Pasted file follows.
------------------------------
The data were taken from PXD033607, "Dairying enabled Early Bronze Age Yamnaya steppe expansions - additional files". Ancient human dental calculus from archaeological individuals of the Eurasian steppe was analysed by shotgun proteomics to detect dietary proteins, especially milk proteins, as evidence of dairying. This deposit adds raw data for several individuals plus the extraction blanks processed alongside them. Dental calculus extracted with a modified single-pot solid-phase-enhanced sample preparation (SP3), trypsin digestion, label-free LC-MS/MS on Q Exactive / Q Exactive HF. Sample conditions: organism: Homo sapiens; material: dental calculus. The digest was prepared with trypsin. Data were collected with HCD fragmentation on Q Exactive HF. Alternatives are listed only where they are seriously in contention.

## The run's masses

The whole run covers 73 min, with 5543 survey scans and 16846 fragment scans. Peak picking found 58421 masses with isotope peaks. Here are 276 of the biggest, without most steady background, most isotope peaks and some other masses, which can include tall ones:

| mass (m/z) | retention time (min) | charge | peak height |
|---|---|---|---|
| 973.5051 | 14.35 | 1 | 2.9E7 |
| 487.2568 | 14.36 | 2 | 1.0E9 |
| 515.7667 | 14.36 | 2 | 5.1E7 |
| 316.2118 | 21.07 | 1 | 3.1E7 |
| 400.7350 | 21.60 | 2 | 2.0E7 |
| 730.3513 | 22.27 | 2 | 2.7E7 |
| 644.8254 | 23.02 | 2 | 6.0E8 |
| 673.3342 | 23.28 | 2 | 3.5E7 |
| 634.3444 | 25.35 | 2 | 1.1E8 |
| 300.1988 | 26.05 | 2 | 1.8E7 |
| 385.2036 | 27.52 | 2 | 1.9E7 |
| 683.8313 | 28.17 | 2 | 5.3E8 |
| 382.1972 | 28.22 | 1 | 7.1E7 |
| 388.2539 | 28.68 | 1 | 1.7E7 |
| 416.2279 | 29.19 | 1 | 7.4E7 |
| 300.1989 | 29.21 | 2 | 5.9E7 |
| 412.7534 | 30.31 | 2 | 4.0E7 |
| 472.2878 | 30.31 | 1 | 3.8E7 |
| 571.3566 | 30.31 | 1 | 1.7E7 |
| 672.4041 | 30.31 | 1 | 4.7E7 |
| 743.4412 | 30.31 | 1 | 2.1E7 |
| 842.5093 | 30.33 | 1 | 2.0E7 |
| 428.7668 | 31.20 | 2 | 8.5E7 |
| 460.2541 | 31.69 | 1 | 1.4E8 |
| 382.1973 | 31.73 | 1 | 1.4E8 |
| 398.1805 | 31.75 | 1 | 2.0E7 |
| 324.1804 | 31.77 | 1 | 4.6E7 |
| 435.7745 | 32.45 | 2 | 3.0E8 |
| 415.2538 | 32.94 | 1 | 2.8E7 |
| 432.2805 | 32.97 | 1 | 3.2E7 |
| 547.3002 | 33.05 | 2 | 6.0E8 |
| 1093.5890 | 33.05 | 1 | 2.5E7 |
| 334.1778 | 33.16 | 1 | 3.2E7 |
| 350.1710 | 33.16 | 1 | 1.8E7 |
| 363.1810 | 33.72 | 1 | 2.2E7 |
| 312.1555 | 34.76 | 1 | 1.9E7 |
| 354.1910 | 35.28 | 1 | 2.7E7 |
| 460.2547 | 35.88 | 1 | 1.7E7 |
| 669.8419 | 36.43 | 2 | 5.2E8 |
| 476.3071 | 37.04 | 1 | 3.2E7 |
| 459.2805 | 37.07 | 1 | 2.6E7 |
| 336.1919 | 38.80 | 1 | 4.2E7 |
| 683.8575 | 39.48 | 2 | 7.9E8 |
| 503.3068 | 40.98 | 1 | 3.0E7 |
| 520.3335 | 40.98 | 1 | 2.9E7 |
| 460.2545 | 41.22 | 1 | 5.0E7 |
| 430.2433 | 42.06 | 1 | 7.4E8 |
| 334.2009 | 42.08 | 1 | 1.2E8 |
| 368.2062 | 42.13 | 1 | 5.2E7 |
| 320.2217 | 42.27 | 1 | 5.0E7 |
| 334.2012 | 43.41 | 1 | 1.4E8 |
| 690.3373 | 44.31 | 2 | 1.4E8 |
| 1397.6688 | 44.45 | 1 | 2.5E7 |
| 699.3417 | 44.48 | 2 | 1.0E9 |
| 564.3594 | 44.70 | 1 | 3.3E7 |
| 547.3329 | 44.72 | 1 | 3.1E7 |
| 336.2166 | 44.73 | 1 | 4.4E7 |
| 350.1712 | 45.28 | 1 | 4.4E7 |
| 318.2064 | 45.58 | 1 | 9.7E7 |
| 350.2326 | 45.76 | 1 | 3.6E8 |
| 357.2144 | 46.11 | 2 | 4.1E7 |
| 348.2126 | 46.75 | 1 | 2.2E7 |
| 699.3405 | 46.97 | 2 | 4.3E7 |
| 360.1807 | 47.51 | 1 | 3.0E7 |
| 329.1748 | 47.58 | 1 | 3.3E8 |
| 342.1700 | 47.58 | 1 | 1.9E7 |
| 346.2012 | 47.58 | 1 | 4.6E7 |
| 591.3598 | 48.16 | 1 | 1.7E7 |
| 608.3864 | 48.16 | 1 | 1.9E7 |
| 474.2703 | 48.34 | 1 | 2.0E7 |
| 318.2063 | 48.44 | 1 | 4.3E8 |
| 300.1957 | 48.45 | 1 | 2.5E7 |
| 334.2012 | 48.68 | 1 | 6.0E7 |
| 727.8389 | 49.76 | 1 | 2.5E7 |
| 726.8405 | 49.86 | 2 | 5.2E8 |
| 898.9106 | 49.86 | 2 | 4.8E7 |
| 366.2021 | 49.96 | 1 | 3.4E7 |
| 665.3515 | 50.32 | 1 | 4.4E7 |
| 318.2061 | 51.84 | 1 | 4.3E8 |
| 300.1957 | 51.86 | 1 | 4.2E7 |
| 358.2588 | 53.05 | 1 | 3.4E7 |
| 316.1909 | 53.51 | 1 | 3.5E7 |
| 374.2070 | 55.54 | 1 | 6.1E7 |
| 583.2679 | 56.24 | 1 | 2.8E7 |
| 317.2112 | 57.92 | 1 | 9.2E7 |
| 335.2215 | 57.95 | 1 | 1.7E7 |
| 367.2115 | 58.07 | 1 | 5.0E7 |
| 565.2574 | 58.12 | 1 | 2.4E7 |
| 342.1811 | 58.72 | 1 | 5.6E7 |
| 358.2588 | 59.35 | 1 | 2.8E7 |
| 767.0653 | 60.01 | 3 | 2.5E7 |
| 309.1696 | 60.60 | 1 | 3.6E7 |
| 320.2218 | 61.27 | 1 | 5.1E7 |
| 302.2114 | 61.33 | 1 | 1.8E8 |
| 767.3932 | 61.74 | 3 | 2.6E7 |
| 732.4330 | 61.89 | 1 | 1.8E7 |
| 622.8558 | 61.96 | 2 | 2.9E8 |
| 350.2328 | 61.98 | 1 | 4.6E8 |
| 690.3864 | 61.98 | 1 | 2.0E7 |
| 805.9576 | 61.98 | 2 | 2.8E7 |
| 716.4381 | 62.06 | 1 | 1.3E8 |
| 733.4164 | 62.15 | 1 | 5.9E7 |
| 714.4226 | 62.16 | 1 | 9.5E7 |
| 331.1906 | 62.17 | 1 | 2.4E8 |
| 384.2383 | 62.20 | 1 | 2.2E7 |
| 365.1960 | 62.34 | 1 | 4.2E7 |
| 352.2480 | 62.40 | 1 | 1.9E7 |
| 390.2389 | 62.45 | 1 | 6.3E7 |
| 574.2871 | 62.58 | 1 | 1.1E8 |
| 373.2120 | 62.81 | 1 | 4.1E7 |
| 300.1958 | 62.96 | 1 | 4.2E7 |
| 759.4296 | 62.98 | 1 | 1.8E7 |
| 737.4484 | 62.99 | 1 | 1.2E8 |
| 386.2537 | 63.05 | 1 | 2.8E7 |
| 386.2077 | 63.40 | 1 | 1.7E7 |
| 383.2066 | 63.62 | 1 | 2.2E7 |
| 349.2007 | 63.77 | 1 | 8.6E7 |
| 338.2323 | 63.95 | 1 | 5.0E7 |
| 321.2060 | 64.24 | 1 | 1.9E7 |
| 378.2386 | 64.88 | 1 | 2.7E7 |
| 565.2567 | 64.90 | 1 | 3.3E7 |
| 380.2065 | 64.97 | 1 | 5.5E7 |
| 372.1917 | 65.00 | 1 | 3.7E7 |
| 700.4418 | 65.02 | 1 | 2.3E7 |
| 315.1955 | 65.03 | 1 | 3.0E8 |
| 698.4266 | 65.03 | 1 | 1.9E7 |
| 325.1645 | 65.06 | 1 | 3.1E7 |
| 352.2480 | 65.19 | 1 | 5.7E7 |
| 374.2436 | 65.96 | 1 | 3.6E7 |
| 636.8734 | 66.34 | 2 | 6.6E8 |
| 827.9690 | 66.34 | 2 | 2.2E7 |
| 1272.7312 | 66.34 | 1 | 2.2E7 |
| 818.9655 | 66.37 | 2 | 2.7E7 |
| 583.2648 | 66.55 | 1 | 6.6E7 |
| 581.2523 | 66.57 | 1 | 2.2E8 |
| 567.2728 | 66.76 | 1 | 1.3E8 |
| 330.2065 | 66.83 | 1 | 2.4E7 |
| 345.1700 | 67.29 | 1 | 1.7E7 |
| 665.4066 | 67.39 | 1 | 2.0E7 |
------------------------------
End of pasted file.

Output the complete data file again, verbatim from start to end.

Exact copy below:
The data were taken from PXD033607, "Dairying enabled Early Bronze Age Yamnaya steppe expansions - additional files". Ancient human dental calculus from archaeological individuals of the Eurasian steppe was analysed by shotgun proteomics to detect dietary proteins, especially milk proteins, as evidence of dairying. This deposit adds raw data for several individuals plus the extraction blanks processed alongside them. Dental calculus extracted with a modified single-pot solid-phase-enhanced sample preparation (SP3), trypsin digestion, label-free LC-MS/MS on Q Exactive / Q Exactive HF. Sample conditions: organism: Homo sapiens; material: dental calculus. The digest was prepared with trypsin. Data were collected with HCD fragmentation on Q Exactive HF. Alternatives are listed only where they are seriously in contention.

## The run's masses

The whole run covers 73 min, with 5543 survey scans and 16846 fragment scans. Peak picking found 58421 masses with isotope peaks. Here are 276 of the biggest, without most steady background, most isotope peaks and some other masses, which can include tall ones:

| mass (m/z) | retention time (min) | charge | peak height |
|---|---|---|---|
| 973.5051 | 14.35 | 1 | 2.9E7 |
| 487.2568 | 14.36 | 2 | 1.0E9 |
| 515.7667 | 14.36 | 2 | 5.1E7 |
| 316.2118 | 21.07 | 1 | 3.1E7 |
| 400.7350 | 21.60 | 2 | 2.0E7 |
| 730.3513 | 22.27 | 2 | 2.7E7 |
| 644.8254 | 23.02 | 2 | 6.0E8 |
| 673.3342 | 23.28 | 2 | 3.5E7 |
| 634.3444 | 25.35 | 2 | 1.1E8 |
| 300.1988 | 26.05 | 2 | 1.8E7 |
| 385.2036 | 27.52 | 2 | 1.9E7 |
| 683.8313 | 28.17 | 2 | 5.3E8 |
| 382.1972 | 28.22 | 1 | 7.1E7 |
| 388.2539 | 28.68 | 1 | 1.7E7 |
| 416.2279 | 29.19 | 1 | 7.4E7 |
| 300.1989 | 29.21 | 2 | 5.9E7 |
| 412.7534 | 30.31 | 2 | 4.0E7 |
| 472.2878 | 30.31 | 1 | 3.8E7 |
| 571.3566 | 30.31 | 1 | 1.7E7 |
| 672.4041 | 30.31 | 1 | 4.7E7 |
| 743.4412 | 30.31 | 1 | 2.1E7 |
| 842.5093 | 30.33 | 1 | 2.0E7 |
| 428.7668 | 31.20 | 2 | 8.5E7 |
| 460.2541 | 31.69 | 1 | 1.4E8 |
| 382.1973 | 31.73 | 1 | 1.4E8 |
| 398.1805 | 31.75 | 1 | 2.0E7 |
| 324.1804 | 31.77 | 1 | 4.6E7 |
| 435.7745 | 32.45 | 2 | 3.0E8 |
| 415.2538 | 32.94 | 1 | 2.8E7 |
| 432.2805 | 32.97 | 1 | 3.2E7 |
| 547.3002 | 33.05 | 2 | 6.0E8 |
| 1093.5890 | 33.05 | 1 | 2.5E7 |
| 334.1778 | 33.16 | 1 | 3.2E7 |
| 350.1710 | 33.16 | 1 | 1.8E7 |
| 363.1810 | 33.72 | 1 | 2.2E7 |
| 312.1555 | 34.76 | 1 | 1.9E7 |
| 354.1910 | 35.28 | 1 | 2.7E7 |
| 460.2547 | 35.88 | 1 | 1.7E7 |
| 669.8419 | 36.43 | 2 | 5.2E8 |
| 476.3071 | 37.04 | 1 | 3.2E7 |
| 459.2805 | 37.07 | 1 | 2.6E7 |
| 336.1919 | 38.80 | 1 | 4.2E7 |
| 683.8575 | 39.48 | 2 | 7.9E8 |
| 503.3068 | 40.98 | 1 | 3.0E7 |
| 520.3335 | 40.98 | 1 | 2.9E7 |
| 460.2545 | 41.22 | 1 | 5.0E7 |
| 430.2433 | 42.06 | 1 | 7.4E8 |
| 334.2009 | 42.08 | 1 | 1.2E8 |
| 368.2062 | 42.13 | 1 | 5.2E7 |
| 320.2217 | 42.27 | 1 | 5.0E7 |
| 334.2012 | 43.41 | 1 | 1.4E8 |
| 690.3373 | 44.31 | 2 | 1.4E8 |
| 1397.6688 | 44.45 | 1 | 2.5E7 |
| 699.3417 | 44.48 | 2 | 1.0E9 |
| 564.3594 | 44.70 | 1 | 3.3E7 |
| 547.3329 | 44.72 | 1 | 3.1E7 |
| 336.2166 | 44.73 | 1 | 4.4E7 |
| 350.1712 | 45.28 | 1 | 4.4E7 |
| 318.2064 | 45.58 | 1 | 9.7E7 |
| 350.2326 | 45.76 | 1 | 3.6E8 |
| 357.2144 | 46.11 | 2 | 4.1E7 |
| 348.2126 | 46.75 | 1 | 2.2E7 |
| 699.3405 | 46.97 | 2 | 4.3E7 |
| 360.1807 | 47.51 | 1 | 3.0E7 |
| 329.1748 | 47.58 | 1 | 3.3E8 |
| 342.1700 | 47.58 | 1 | 1.9E7 |
| 346.2012 | 47.58 | 1 | 4.6E7 |
| 591.3598 | 48.16 | 1 | 1.7E7 |
| 608.3864 | 48.16 | 1 | 1.9E7 |
| 474.2703 | 48.34 | 1 | 2.0E7 |
| 318.2063 | 48.44 | 1 | 4.3E8 |
| 300.1957 | 48.45 | 1 | 2.5E7 |
| 334.2012 | 48.68 | 1 | 6.0E7 |
| 727.8389 | 49.76 | 1 | 2.5E7 |
| 726.8405 | 49.86 | 2 | 5.2E8 |
| 898.9106 | 49.86 | 2 | 4.8E7 |
| 366.2021 | 49.96 | 1 | 3.4E7 |
| 665.3515 | 50.32 | 1 | 4.4E7 |
| 318.2061 | 51.84 | 1 | 4.3E8 |
| 300.1957 | 51.86 | 1 | 4.2E7 |
| 358.2588 | 53.05 | 1 | 3.4E7 |
| 316.1909 | 53.51 | 1 | 3.5E7 |
| 374.2070 | 55.54 | 1 | 6.1E7 |
| 583.2679 | 56.24 | 1 | 2.8E7 |
| 317.2112 | 57.92 | 1 | 9.2E7 |
| 335.2215 | 57.95 | 1 | 1.7E7 |
| 367.2115 | 58.07 | 1 | 5.0E7 |
| 565.2574 | 58.12 | 1 | 2.4E7 |
| 342.1811 | 58.72 | 1 | 5.6E7 |
| 358.2588 | 59.35 | 1 | 2.8E7 |
| 767.0653 | 60.01 | 3 | 2.5E7 |
| 309.1696 | 60.60 | 1 | 3.6E7 |
| 320.2218 | 61.27 | 1 | 5.1E7 |
| 302.2114 | 61.33 | 1 | 1.8E8 |
| 767.3932 | 61.74 | 3 | 2.6E7 |
| 732.4330 | 61.89 | 1 | 1.8E7 |
| 622.8558 | 61.96 | 2 | 2.9E8 |
| 350.2328 | 61.98 | 1 | 4.6E8 |
| 690.3864 | 61.98 | 1 | 2.0E7 |
| 805.9576 | 61.98 | 2 | 2.8E7 |
| 716.4381 | 62.06 | 1 | 1.3E8 |
| 733.4164 | 62.15 | 1 | 5.9E7 |
| 714.4226 | 62.16 | 1 | 9.5E7 |
| 331.1906 | 62.17 | 1 | 2.4E8 |
| 384.2383 | 62.20 | 1 | 2.2E7 |
| 365.1960 | 62.34 | 1 | 4.2E7 |
| 352.2480 | 62.40 | 1 | 1.9E7 |
| 390.2389 | 62.45 | 1 | 6.3E7 |
| 574.2871 | 62.58 | 1 | 1.1E8 |
| 373.2120 | 62.81 | 1 | 4.1E7 |
| 300.1958 | 62.96 | 1 | 4.2E7 |
| 759.4296 | 62.98 | 1 | 1.8E7 |
| 737.4484 | 62.99 | 1 | 1.2E8 |
| 386.2537 | 63.05 | 1 | 2.8E7 |
| 386.2077 | 63.40 | 1 | 1.7E7 |
| 383.2066 | 63.62 | 1 | 2.2E7 |
| 349.2007 | 63.77 | 1 | 8.6E7 |
| 338.2323 | 63.95 | 1 | 5.0E7 |
| 321.2060 | 64.24 | 1 | 1.9E7 |
| 378.2386 | 64.88 | 1 | 2.7E7 |
| 565.2567 | 64.90 | 1 | 3.3E7 |
| 380.2065 | 64.97 | 1 | 5.5E7 |
| 372.1917 | 65.00 | 1 | 3.7E7 |
| 700.4418 | 65.02 | 1 | 2.3E7 |
| 315.1955 | 65.03 | 1 | 3.0E8 |
| 698.4266 | 65.03 | 1 | 1.9E7 |
| 325.1645 | 65.06 | 1 | 3.1E7 |
| 352.2480 | 65.19 | 1 | 5.7E7 |
| 374.2436 | 65.96 | 1 | 3.6E7 |
| 636.8734 | 66.34 | 2 | 6.6E8 |
| 827.9690 | 66.34 | 2 | 2.2E7 |
| 1272.7312 | 66.34 | 1 | 2.2E7 |
| 818.9655 | 66.37 | 2 | 2.7E7 |
| 583.2648 | 66.55 | 1 | 6.6E7 |
| 581.2523 | 66.57 | 1 | 2.2E8 |
| 567.2728 | 66.76 | 1 | 1.3E8 |
| 330.2065 | 66.83 | 1 | 2.4E7 |
| 345.1700 | 67.29 | 1 | 1.7E7 |
| 665.4066 | 67.39 | 1 | 2.0E7 |